college: Part one

My artwork has always been a little dark. I noticed when I was pretty young, decorating a kite in kindergarten, that there might be some issues. My kite was the only one hung up in the hallways that had fangs and blood splatters all over it. There was a long talk had at a conference between my teacher and my buzzed mom.

He clearly has talent, Ms. Sunday. We’re just concerned with the content of his.. drawings.

Let's skip ahead a decade and a half. I'm now attending college at the Cleveland Institute of Art, and up until these years in my life, I've kept all of my morbid and biographical work pretty hidden. I'd show a few people a few things sometimes, but I honestly was so dedicated in High School to the idea that I had to work hard in order to be a great artist. Well, foundation year sort of taught me I already hit that point I wanted to hit. I had some improvement I could make, but it wasn't something school gave me; it was a matter of repetition. Of becoming a machine pumping out 18 hours of work in 3, five times a week. After so long, you don't really have to critically think about it. By the end of my Freshman year I pretty much knew how to make something that conveys a message I want in an "aesthetically pleasing" way.

My Sophomore year introduced freedom, and also came with a choice: what would I major in? There were two different majors I considered.

One was all about science and conveying information, which was something I was really interested in because at this point I was almost certain I was going to become a professor. This was Bio-med, or Biomedical Illustration. Basically scientific illustration, but focused on biological and medical fields.

The other was something that was really near and dear to me, but that I feel a lot of us brush off. It was called TIME, or Technology Integrated Media Environment. If that sounds pretty vague it's because it was named this by design. It was led by a creative that almost seemed to be fluent in the modern distaste for artists. How anyone who even starts out by saying they're an artist seems to get this weird "oh" feeling from anyone who isn't part of a world that's already influenced by art. Her name was Sarah Paul, and she was from New York, which somehow added to her character for me.

Having my mind made that I was already a great artist helped influence my decision. I figured being humble was just something polite people did for people without our merits. I had a long talk after applying to both majors (along with drawing, which I was good at but seemed like it would be more of what I had been doing) with Sarah Paul, and she convinced me to accept the TIME election for my major. It was something I truly wanted anyways but just didn't know was a real possibility for me. To play with technology, even so far as to break it just to see what I could make it do after.

I was accepted in both, but opted for TIME. The first sophomore year was now going to be filled with hours of coding, breaking electronics, soldering, and video editing. So much fucking video editing. I became sort of keen with meticulously editing my work, frame by frame. I didn't mind spending a lot of time on a piece, because it always paid off. I was also lucky enough at this time to not have to balance a job with school. I could just spend a literal full day on one project and not worry about other obligations.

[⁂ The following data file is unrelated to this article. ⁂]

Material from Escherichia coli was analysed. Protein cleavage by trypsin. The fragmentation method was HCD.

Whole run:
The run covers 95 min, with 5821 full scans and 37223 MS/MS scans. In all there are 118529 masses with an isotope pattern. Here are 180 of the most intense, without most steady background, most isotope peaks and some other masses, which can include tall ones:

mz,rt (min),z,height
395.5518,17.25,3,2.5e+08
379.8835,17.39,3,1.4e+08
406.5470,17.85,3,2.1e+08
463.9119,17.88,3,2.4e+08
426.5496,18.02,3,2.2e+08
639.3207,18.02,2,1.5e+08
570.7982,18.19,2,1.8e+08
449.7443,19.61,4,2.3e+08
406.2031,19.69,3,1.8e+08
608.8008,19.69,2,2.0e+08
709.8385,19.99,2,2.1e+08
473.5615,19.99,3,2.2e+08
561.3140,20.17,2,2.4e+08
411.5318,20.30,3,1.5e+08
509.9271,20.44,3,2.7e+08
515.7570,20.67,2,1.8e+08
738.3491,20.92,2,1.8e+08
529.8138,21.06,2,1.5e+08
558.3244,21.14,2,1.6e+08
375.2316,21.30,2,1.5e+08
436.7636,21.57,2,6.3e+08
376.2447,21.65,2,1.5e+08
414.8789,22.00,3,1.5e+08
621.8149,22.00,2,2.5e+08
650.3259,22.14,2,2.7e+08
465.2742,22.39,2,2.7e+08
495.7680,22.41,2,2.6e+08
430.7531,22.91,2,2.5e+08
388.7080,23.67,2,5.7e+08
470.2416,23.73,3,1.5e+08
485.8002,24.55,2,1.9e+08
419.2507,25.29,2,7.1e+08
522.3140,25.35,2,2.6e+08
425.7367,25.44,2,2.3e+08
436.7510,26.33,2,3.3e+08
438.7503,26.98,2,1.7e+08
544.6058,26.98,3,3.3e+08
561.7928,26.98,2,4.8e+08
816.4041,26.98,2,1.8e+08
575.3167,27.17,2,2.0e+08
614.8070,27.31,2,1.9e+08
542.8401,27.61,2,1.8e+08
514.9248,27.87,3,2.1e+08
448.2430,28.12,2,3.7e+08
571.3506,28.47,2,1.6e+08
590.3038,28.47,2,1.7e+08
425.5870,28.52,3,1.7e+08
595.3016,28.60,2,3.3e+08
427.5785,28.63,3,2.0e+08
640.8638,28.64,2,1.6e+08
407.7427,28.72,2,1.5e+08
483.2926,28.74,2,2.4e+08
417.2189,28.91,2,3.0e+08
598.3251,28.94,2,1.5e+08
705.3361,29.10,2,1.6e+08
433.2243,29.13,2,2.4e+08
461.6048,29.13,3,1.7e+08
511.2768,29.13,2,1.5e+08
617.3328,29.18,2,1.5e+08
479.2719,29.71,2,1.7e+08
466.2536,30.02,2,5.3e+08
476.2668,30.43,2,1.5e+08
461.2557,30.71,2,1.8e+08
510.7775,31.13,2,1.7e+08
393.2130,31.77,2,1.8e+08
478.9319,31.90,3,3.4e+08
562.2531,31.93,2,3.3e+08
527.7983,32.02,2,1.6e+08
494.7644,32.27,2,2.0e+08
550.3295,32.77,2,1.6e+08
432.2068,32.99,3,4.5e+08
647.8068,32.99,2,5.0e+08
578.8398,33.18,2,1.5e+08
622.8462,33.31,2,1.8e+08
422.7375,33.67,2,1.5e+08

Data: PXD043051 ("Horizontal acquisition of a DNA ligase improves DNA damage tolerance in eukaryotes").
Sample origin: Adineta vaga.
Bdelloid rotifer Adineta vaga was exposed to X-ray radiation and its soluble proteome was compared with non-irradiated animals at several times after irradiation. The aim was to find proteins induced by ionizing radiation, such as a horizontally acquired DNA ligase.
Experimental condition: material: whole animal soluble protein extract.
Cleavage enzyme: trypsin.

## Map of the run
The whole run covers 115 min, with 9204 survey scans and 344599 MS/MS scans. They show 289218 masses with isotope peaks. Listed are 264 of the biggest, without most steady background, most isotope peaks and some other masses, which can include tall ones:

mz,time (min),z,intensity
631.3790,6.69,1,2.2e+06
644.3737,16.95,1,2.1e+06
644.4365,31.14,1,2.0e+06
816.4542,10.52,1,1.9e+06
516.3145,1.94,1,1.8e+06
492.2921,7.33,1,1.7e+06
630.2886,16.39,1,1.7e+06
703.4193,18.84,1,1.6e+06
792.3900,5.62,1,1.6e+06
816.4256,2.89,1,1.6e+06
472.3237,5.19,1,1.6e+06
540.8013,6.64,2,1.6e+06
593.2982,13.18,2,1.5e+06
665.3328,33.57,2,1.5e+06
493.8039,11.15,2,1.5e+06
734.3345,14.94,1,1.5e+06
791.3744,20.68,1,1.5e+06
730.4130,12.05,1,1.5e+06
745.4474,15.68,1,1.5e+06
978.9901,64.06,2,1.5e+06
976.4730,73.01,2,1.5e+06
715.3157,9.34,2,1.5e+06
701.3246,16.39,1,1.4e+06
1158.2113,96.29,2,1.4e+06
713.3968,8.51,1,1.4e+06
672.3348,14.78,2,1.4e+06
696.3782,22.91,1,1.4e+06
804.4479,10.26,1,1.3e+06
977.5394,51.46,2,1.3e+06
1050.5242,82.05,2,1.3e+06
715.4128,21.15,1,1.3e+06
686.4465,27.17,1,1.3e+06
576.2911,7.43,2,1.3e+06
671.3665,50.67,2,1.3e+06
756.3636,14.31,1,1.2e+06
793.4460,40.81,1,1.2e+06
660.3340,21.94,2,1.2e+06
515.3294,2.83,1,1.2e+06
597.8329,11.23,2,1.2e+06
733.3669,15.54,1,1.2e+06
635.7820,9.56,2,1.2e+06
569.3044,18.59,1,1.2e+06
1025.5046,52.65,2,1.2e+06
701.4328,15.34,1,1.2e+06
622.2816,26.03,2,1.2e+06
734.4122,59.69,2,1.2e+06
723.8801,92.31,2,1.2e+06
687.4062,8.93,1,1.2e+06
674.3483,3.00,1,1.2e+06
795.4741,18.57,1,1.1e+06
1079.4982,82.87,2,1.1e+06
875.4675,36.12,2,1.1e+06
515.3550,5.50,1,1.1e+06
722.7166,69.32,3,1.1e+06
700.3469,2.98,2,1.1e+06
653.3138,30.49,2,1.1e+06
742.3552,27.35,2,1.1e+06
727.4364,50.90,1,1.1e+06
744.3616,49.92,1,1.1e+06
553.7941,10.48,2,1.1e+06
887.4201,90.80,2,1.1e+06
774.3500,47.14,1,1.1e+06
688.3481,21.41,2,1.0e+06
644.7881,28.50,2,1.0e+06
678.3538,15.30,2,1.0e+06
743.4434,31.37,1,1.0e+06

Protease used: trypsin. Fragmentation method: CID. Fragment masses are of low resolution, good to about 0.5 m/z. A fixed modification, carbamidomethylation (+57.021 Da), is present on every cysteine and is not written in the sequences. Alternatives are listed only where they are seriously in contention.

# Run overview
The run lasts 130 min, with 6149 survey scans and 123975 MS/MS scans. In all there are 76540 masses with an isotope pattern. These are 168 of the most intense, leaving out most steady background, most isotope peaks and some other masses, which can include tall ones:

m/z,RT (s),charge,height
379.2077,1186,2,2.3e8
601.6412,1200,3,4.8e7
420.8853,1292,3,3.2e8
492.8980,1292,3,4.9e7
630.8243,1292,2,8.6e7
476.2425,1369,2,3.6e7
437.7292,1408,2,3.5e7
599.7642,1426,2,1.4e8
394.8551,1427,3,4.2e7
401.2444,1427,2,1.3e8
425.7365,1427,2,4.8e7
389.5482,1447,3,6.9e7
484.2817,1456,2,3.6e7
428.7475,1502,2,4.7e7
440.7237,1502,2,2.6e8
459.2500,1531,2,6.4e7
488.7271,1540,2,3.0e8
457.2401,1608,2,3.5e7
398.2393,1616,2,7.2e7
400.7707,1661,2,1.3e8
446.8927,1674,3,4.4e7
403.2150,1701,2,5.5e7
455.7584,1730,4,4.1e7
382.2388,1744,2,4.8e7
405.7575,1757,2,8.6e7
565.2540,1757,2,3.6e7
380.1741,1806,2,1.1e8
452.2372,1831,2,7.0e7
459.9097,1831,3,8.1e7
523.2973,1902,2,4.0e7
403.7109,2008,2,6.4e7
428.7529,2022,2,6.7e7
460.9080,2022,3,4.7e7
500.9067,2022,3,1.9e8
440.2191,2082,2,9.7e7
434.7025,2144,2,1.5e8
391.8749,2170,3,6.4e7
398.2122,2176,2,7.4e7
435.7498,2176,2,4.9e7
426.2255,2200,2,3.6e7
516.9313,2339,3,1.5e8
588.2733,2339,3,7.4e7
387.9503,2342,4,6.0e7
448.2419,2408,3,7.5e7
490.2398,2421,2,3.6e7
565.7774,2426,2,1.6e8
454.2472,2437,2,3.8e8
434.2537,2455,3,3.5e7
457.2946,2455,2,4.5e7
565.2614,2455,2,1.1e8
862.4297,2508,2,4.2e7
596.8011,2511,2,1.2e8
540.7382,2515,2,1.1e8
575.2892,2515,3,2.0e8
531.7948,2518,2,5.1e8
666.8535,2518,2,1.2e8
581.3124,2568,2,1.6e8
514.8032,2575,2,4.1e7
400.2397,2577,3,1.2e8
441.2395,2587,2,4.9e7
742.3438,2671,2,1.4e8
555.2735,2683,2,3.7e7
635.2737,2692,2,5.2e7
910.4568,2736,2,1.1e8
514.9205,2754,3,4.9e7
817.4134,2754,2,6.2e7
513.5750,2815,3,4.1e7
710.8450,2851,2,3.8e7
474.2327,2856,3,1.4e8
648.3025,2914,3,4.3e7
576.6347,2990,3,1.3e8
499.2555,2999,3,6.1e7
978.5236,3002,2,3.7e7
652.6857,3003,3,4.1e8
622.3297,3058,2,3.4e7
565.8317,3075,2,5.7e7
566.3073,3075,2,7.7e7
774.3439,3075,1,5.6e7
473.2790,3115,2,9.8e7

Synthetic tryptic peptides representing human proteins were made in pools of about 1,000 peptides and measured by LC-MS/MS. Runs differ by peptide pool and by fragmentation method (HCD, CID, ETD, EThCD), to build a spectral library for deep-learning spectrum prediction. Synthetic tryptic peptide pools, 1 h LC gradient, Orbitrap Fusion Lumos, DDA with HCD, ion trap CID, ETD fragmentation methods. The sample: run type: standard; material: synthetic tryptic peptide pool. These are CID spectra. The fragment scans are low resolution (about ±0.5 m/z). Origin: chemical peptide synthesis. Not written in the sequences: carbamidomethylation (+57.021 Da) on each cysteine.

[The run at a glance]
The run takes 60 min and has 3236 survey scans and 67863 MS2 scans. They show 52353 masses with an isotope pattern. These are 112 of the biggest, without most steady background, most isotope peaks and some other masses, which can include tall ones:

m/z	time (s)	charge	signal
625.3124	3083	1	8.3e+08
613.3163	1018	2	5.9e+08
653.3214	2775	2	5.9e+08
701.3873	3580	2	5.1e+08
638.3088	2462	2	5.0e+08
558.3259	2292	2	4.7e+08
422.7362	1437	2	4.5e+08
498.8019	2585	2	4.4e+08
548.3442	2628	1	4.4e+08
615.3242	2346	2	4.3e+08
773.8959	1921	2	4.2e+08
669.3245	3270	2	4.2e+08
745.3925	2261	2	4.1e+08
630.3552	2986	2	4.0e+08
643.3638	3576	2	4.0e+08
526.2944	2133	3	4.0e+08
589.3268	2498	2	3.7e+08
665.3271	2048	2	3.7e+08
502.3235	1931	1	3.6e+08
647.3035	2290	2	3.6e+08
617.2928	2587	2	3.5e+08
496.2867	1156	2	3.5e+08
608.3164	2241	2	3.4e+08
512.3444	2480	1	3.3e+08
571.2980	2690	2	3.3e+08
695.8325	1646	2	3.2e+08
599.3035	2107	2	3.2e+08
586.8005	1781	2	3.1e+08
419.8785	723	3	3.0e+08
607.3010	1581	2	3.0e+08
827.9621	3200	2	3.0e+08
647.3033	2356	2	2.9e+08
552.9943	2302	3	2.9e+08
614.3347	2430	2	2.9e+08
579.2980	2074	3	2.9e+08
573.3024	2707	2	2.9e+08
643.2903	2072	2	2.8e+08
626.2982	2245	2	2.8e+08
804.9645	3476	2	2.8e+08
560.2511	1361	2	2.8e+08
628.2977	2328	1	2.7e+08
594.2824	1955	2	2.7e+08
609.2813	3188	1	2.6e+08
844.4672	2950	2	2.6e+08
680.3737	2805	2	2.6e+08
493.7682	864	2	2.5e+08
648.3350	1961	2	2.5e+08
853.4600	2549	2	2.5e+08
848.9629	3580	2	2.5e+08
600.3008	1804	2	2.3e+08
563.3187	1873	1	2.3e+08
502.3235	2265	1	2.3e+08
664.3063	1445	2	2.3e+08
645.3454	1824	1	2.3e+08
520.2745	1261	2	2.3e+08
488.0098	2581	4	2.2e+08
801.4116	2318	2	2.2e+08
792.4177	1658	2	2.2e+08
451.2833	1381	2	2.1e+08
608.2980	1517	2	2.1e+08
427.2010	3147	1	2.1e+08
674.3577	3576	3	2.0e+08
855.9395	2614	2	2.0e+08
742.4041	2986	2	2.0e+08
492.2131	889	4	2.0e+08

At this point I was still, for the most part, concerned about doing what I was "supposed" to. I had been sober up to this point in my life, mostly because of my alcoholic mother's influence on me from a very young age. I was very aware that it had the power in my family to destroy a life, and I swore to myself I would never grow up to be that person. I'd never tried drugs, I never drank, and I was always doing what I had to, which stressed me out and gave me no outlet but artwork and avoiding people as much as possible. I was on medication for melancholic depression at the time too, so those bouts of misery and lack of motivation weren't so potent, if they appeared at all.

I was on top of my game, putting a lot of thought and time into my work. I loved TIME, and I loved the idea of doing anything that I wanted to do with my life after my degree. Then came some pretty terrible news: they were phasing TIME out because the board "didn't really understand what TIME was about" and "didn't see the potential for the major in the art world," which in my opinion, was a huge mistake for the college. The digital courses were either shifted into video & photography curriculum, or just phased out completely. The other classes were spread into other portions of the school, most of them seeming obsolete and being cancelled. They gave us the option to keep going and be the "last class of TIME" or to change majors, after reapplication. I didn't make up my mind until the next summer.

I changed my major to Biomed, and with a few summer meetings, was accepted and given a quick introduction into the curriculum. This meant my second sophomore year, and a whole new group of friends and new environments. New ways to be thought of and new ways to think. I started that year thinking that I was still a great traditional artist, and the first assignment ended up tearing down that mentality completely. I had spent the small amount of time that I was accustomed to drawing, and it showed. Everyone else did far better than me, both in realism and content. I was shocked, and it knocked me off my high horse. It became a new challenging environment, and I would soon learn was one of the hardest working departments in the school. I felt like it was what I needed to progress, now that I knew I wasn't happy where I was.

I always thought I wasn't competitive.